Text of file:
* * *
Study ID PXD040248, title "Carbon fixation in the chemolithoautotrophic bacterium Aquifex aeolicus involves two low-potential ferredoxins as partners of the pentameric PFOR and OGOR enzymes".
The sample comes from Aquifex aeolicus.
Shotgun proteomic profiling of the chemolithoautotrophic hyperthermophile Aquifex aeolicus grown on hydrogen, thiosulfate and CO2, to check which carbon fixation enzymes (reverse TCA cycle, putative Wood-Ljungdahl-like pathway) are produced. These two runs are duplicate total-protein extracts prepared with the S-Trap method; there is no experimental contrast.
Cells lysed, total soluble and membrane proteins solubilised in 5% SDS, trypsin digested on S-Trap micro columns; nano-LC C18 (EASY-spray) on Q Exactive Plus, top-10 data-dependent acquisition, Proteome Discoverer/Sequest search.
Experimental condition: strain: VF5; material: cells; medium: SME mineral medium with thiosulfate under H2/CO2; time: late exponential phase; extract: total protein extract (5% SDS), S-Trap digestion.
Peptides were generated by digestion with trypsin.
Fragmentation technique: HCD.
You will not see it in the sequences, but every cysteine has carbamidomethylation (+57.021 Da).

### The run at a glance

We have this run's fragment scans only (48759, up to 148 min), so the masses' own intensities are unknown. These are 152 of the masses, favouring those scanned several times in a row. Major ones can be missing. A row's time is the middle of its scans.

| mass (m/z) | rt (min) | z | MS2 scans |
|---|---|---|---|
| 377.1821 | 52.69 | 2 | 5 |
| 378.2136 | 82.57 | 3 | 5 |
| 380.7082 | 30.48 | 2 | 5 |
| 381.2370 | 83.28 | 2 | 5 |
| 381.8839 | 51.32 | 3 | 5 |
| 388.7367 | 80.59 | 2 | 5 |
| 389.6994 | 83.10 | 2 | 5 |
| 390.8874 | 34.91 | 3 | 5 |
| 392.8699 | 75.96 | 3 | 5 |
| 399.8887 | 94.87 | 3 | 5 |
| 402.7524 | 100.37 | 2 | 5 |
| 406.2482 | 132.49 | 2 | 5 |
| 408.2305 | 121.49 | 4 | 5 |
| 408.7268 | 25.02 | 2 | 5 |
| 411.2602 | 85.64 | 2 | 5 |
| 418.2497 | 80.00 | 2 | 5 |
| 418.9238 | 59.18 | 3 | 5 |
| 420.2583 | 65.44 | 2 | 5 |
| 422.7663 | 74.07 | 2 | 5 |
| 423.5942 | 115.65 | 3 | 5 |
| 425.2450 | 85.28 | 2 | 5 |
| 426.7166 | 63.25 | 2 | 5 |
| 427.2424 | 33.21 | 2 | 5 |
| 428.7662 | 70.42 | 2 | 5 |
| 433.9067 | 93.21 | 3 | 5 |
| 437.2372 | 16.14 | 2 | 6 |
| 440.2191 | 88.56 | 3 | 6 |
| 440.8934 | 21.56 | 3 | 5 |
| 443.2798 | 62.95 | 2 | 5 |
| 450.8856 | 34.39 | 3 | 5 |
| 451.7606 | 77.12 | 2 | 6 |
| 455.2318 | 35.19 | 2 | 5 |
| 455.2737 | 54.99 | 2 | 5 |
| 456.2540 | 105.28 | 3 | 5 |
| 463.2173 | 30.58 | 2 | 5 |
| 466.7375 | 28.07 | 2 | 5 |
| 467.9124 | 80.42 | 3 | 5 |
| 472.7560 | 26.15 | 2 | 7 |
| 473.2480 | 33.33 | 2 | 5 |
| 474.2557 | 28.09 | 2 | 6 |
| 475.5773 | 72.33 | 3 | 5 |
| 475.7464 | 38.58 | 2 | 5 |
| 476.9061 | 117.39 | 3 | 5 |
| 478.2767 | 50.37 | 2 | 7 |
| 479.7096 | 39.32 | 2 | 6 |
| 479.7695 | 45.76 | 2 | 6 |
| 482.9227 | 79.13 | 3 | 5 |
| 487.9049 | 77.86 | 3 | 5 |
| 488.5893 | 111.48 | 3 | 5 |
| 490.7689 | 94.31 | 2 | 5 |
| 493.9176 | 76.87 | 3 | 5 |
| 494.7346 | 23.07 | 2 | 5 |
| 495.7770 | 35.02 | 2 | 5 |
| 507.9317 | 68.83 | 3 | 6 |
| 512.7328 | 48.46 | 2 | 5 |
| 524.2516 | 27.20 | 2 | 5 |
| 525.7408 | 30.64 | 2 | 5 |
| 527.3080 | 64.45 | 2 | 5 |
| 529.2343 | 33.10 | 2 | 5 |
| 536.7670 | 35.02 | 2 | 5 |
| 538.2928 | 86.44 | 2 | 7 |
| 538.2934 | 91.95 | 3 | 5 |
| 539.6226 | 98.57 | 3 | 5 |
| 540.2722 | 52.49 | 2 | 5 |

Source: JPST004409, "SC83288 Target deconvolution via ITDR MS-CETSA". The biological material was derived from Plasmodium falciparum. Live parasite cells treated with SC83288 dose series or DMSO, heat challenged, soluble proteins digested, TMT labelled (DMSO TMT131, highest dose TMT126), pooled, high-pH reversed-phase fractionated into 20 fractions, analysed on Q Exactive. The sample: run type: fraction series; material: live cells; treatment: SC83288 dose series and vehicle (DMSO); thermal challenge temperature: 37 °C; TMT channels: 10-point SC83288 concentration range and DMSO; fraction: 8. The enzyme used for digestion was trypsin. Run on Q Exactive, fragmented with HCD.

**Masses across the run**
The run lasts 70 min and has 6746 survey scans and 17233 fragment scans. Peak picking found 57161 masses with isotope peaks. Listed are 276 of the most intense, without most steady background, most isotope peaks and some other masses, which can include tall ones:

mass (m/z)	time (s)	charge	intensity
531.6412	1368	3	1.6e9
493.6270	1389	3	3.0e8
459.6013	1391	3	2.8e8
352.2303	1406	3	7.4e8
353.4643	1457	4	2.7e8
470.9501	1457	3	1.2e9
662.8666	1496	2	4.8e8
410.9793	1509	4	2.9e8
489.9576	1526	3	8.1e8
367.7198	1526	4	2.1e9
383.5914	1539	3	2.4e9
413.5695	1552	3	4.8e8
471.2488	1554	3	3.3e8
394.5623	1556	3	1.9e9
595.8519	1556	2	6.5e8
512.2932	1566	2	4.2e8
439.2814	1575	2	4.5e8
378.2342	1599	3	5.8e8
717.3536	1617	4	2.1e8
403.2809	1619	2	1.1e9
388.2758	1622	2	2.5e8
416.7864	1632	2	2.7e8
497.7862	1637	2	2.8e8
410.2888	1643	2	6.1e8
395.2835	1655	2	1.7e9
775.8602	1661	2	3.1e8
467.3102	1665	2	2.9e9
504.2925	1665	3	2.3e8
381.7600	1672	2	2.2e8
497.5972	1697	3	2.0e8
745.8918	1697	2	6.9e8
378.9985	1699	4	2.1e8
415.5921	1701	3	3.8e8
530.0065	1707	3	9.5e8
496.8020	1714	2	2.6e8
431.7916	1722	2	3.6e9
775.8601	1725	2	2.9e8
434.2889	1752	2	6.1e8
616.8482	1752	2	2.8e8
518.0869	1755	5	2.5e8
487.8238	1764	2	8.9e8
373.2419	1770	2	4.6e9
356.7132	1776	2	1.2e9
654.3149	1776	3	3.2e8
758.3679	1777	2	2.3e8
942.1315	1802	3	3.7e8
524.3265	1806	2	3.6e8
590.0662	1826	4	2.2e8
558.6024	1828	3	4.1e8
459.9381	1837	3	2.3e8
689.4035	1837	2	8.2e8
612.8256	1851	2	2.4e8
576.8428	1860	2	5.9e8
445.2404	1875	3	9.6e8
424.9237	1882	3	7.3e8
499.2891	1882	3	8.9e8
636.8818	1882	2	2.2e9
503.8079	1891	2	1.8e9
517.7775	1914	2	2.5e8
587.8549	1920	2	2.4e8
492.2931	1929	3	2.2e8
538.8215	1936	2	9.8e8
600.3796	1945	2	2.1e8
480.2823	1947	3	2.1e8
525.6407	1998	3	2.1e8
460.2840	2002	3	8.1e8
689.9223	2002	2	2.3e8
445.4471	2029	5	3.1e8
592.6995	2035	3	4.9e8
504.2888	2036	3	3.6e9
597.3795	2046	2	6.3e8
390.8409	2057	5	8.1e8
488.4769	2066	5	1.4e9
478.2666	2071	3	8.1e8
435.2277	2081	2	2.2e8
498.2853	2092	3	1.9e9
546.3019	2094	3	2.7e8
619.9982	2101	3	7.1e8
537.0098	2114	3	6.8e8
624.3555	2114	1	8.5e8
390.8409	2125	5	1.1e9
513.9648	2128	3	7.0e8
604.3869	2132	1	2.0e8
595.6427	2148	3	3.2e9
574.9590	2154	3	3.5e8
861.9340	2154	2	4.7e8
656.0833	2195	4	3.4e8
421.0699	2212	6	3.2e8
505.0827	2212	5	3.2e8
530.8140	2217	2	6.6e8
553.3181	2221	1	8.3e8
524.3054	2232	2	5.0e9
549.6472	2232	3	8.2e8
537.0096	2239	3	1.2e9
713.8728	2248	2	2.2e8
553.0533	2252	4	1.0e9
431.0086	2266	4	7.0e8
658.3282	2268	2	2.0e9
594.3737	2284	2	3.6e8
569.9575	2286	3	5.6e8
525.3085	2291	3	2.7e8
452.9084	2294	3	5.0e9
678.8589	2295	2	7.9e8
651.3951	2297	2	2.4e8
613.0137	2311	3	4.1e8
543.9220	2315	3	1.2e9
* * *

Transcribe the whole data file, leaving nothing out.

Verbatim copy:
Study ID PXD040248, title "Carbon fixation in the chemolithoautotrophic bacterium Aquifex aeolicus involves two low-potential ferredoxins as partners of the pentameric PFOR and OGOR enzymes".
The sample comes from Aquifex aeolicus.
Shotgun proteomic profiling of the chemolithoautotrophic hyperthermophile Aquifex aeolicus grown on hydrogen, thiosulfate and CO2, to check which carbon fixation enzymes (reverse TCA cycle, putative Wood-Ljungdahl-like pathway) are produced. These two runs are duplicate total-protein extracts prepared with the S-Trap method; there is no experimental contrast.
Cells lysed, total soluble and membrane proteins solubilised in 5% SDS, trypsin digested on S-Trap micro columns; nano-LC C18 (EASY-spray) on Q Exactive Plus, top-10 data-dependent acquisition, Proteome Discoverer/Sequest search.
Experimental condition: strain: VF5; material: cells; medium: SME mineral medium with thiosulfate under H2/CO2; time: late exponential phase; extract: total protein extract (5% SDS), S-Trap digestion.
Peptides were generated by digestion with trypsin.
Fragmentation technique: HCD.
You will not see it in the sequences, but every cysteine has carbamidomethylation (+57.021 Da).

### The run at a glance

We have this run's fragment scans only (48759, up to 148 min), so the masses' own intensities are unknown. These are 152 of the masses, favouring those scanned several times in a row. Major ones can be missing. A row's time is the middle of its scans.

| mass (m/z) | rt (min) | z | MS2 scans |
|---|---|---|---|
| 377.1821 | 52.69 | 2 | 5 |
| 378.2136 | 82.57 | 3 | 5 |
| 380.7082 | 30.48 | 2 | 5 |
| 381.2370 | 83.28 | 2 | 5 |
| 381.8839 | 51.32 | 3 | 5 |
| 388.7367 | 80.59 | 2 | 5 |
| 389.6994 | 83.10 | 2 | 5 |
| 390.8874 | 34.91 | 3 | 5 |
| 392.8699 | 75.96 | 3 | 5 |
| 399.8887 | 94.87 | 3 | 5 |
| 402.7524 | 100.37 | 2 | 5 |
| 406.2482 | 132.49 | 2 | 5 |
| 408.2305 | 121.49 | 4 | 5 |
| 408.7268 | 25.02 | 2 | 5 |
| 411.2602 | 85.64 | 2 | 5 |
| 418.2497 | 80.00 | 2 | 5 |
| 418.9238 | 59.18 | 3 | 5 |
| 420.2583 | 65.44 | 2 | 5 |
| 422.7663 | 74.07 | 2 | 5 |
| 423.5942 | 115.65 | 3 | 5 |
| 425.2450 | 85.28 | 2 | 5 |
| 426.7166 | 63.25 | 2 | 5 |
| 427.2424 | 33.21 | 2 | 5 |
| 428.7662 | 70.42 | 2 | 5 |
| 433.9067 | 93.21 | 3 | 5 |
| 437.2372 | 16.14 | 2 | 6 |
| 440.2191 | 88.56 | 3 | 6 |
| 440.8934 | 21.56 | 3 | 5 |
| 443.2798 | 62.95 | 2 | 5 |
| 450.8856 | 34.39 | 3 | 5 |
| 451.7606 | 77.12 | 2 | 6 |
| 455.2318 | 35.19 | 2 | 5 |
| 455.2737 | 54.99 | 2 | 5 |
| 456.2540 | 105.28 | 3 | 5 |
| 463.2173 | 30.58 | 2 | 5 |
| 466.7375 | 28.07 | 2 | 5 |
| 467.9124 | 80.42 | 3 | 5 |
| 472.7560 | 26.15 | 2 | 7 |
| 473.2480 | 33.33 | 2 | 5 |
| 474.2557 | 28.09 | 2 | 6 |
| 475.5773 | 72.33 | 3 | 5 |
| 475.7464 | 38.58 | 2 | 5 |
| 476.9061 | 117.39 | 3 | 5 |
| 478.2767 | 50.37 | 2 | 7 |
| 479.7096 | 39.32 | 2 | 6 |
| 479.7695 | 45.76 | 2 | 6 |
| 482.9227 | 79.13 | 3 | 5 |
| 487.9049 | 77.86 | 3 | 5 |
| 488.5893 | 111.48 | 3 | 5 |
| 490.7689 | 94.31 | 2 | 5 |
| 493.9176 | 76.87 | 3 | 5 |
| 494.7346 | 23.07 | 2 | 5 |
| 495.7770 | 35.02 | 2 | 5 |
| 507.9317 | 68.83 | 3 | 6 |
| 512.7328 | 48.46 | 2 | 5 |
| 524.2516 | 27.20 | 2 | 5 |
| 525.7408 | 30.64 | 2 | 5 |
| 527.3080 | 64.45 | 2 | 5 |
| 529.2343 | 33.10 | 2 | 5 |
| 536.7670 | 35.02 | 2 | 5 |
| 538.2928 | 86.44 | 2 | 7 |
| 538.2934 | 91.95 | 3 | 5 |
| 539.6226 | 98.57 | 3 | 5 |
| 540.2722 | 52.49 | 2 | 5 |

Source: JPST004409, "SC83288 Target deconvolution via ITDR MS-CETSA". The biological material was derived from Plasmodium falciparum. Live parasite cells treated with SC83288 dose series or DMSO, heat challenged, soluble proteins digested, TMT labelled (DMSO TMT131, highest dose TMT126), pooled, high-pH reversed-phase fractionated into 20 fractions, analysed on Q Exactive. The sample: run type: fraction series; material: live cells; treatment: SC83288 dose series and vehicle (DMSO); thermal challenge temperature: 37 °C; TMT channels: 10-point SC83288 concentration range and DMSO; fraction: 8. The enzyme used for digestion was trypsin. Run on Q Exactive, fragmented with HCD.

**Masses across the run**
The run lasts 70 min and has 6746 survey scans and 17233 fragment scans. Peak picking found 57161 masses with isotope peaks. Listed are 276 of the most intense, without most steady background, most isotope peaks and some other masses, which can include tall ones:

mass (m/z)	time (s)	charge	intensity
531.6412	1368	3	1.6e9
493.6270	1389	3	3.0e8
459.6013	1391	3	2.8e8
352.2303	1406	3	7.4e8
353.4643	1457	4	2.7e8
470.9501	1457	3	1.2e9
662.8666	1496	2	4.8e8
410.9793	1509	4	2.9e8
489.9576	1526	3	8.1e8
367.7198	1526	4	2.1e9
383.5914	1539	3	2.4e9
413.5695	1552	3	4.8e8
471.2488	1554	3	3.3e8
394.5623	1556	3	1.9e9
595.8519	1556	2	6.5e8
512.2932	1566	2	4.2e8
439.2814	1575	2	4.5e8
378.2342	1599	3	5.8e8
717.3536	1617	4	2.1e8
403.2809	1619	2	1.1e9
388.2758	1622	2	2.5e8
416.7864	1632	2	2.7e8
497.7862	1637	2	2.8e8
410.2888	1643	2	6.1e8
395.2835	1655	2	1.7e9
775.8602	1661	2	3.1e8
467.3102	1665	2	2.9e9
504.2925	1665	3	2.3e8
381.7600	1672	2	2.2e8
497.5972	1697	3	2.0e8
745.8918	1697	2	6.9e8
378.9985	1699	4	2.1e8
415.5921	1701	3	3.8e8
530.0065	1707	3	9.5e8
496.8020	1714	2	2.6e8
431.7916	1722	2	3.6e9
775.8601	1725	2	2.9e8
434.2889	1752	2	6.1e8
616.8482	1752	2	2.8e8
518.0869	1755	5	2.5e8
487.8238	1764	2	8.9e8
373.2419	1770	2	4.6e9
356.7132	1776	2	1.2e9
654.3149	1776	3	3.2e8
758.3679	1777	2	2.3e8
942.1315	1802	3	3.7e8
524.3265	1806	2	3.6e8
590.0662	1826	4	2.2e8
558.6024	1828	3	4.1e8
459.9381	1837	3	2.3e8
689.4035	1837	2	8.2e8
612.8256	1851	2	2.4e8
576.8428	1860	2	5.9e8
445.2404	1875	3	9.6e8
424.9237	1882	3	7.3e8
499.2891	1882	3	8.9e8
636.8818	1882	2	2.2e9
503.8079	1891	2	1.8e9
517.7775	1914	2	2.5e8
587.8549	1920	2	2.4e8
492.2931	1929	3	2.2e8
538.8215	1936	2	9.8e8
600.3796	1945	2	2.1e8
480.2823	1947	3	2.1e8
525.6407	1998	3	2.1e8
460.2840	2002	3	8.1e8
689.9223	2002	2	2.3e8
445.4471	2029	5	3.1e8
592.6995	2035	3	4.9e8
504.2888	2036	3	3.6e9
597.3795	2046	2	6.3e8
390.8409	2057	5	8.1e8
488.4769	2066	5	1.4e9
478.2666	2071	3	8.1e8
435.2277	2081	2	2.2e8
498.2853	2092	3	1.9e9
546.3019	2094	3	2.7e8
619.9982	2101	3	7.1e8
537.0098	2114	3	6.8e8
624.3555	2114	1	8.5e8
390.8409	2125	5	1.1e9
513.9648	2128	3	7.0e8
604.3869	2132	1	2.0e8
595.6427	2148	3	3.2e9
574.9590	2154	3	3.5e8
861.9340	2154	2	4.7e8
656.0833	2195	4	3.4e8
421.0699	2212	6	3.2e8
505.0827	2212	5	3.2e8
530.8140	2217	2	6.6e8
553.3181	2221	1	8.3e8
524.3054	2232	2	5.0e9
549.6472	2232	3	8.2e8
537.0096	2239	3	1.2e9
713.8728	2248	2	2.2e8
553.0533	2252	4	1.0e9
431.0086	2266	4	7.0e8
658.3282	2268	2	2.0e9
594.3737	2284	2	3.6e8
569.9575	2286	3	5.6e8
525.3085	2291	3	2.7e8
452.9084	2294	3	5.0e9
678.8589	2295	2	7.9e8
651.3951	2297	2	2.4e8
613.0137	2311	3	4.1e8
543.9220	2315	3	1.2e9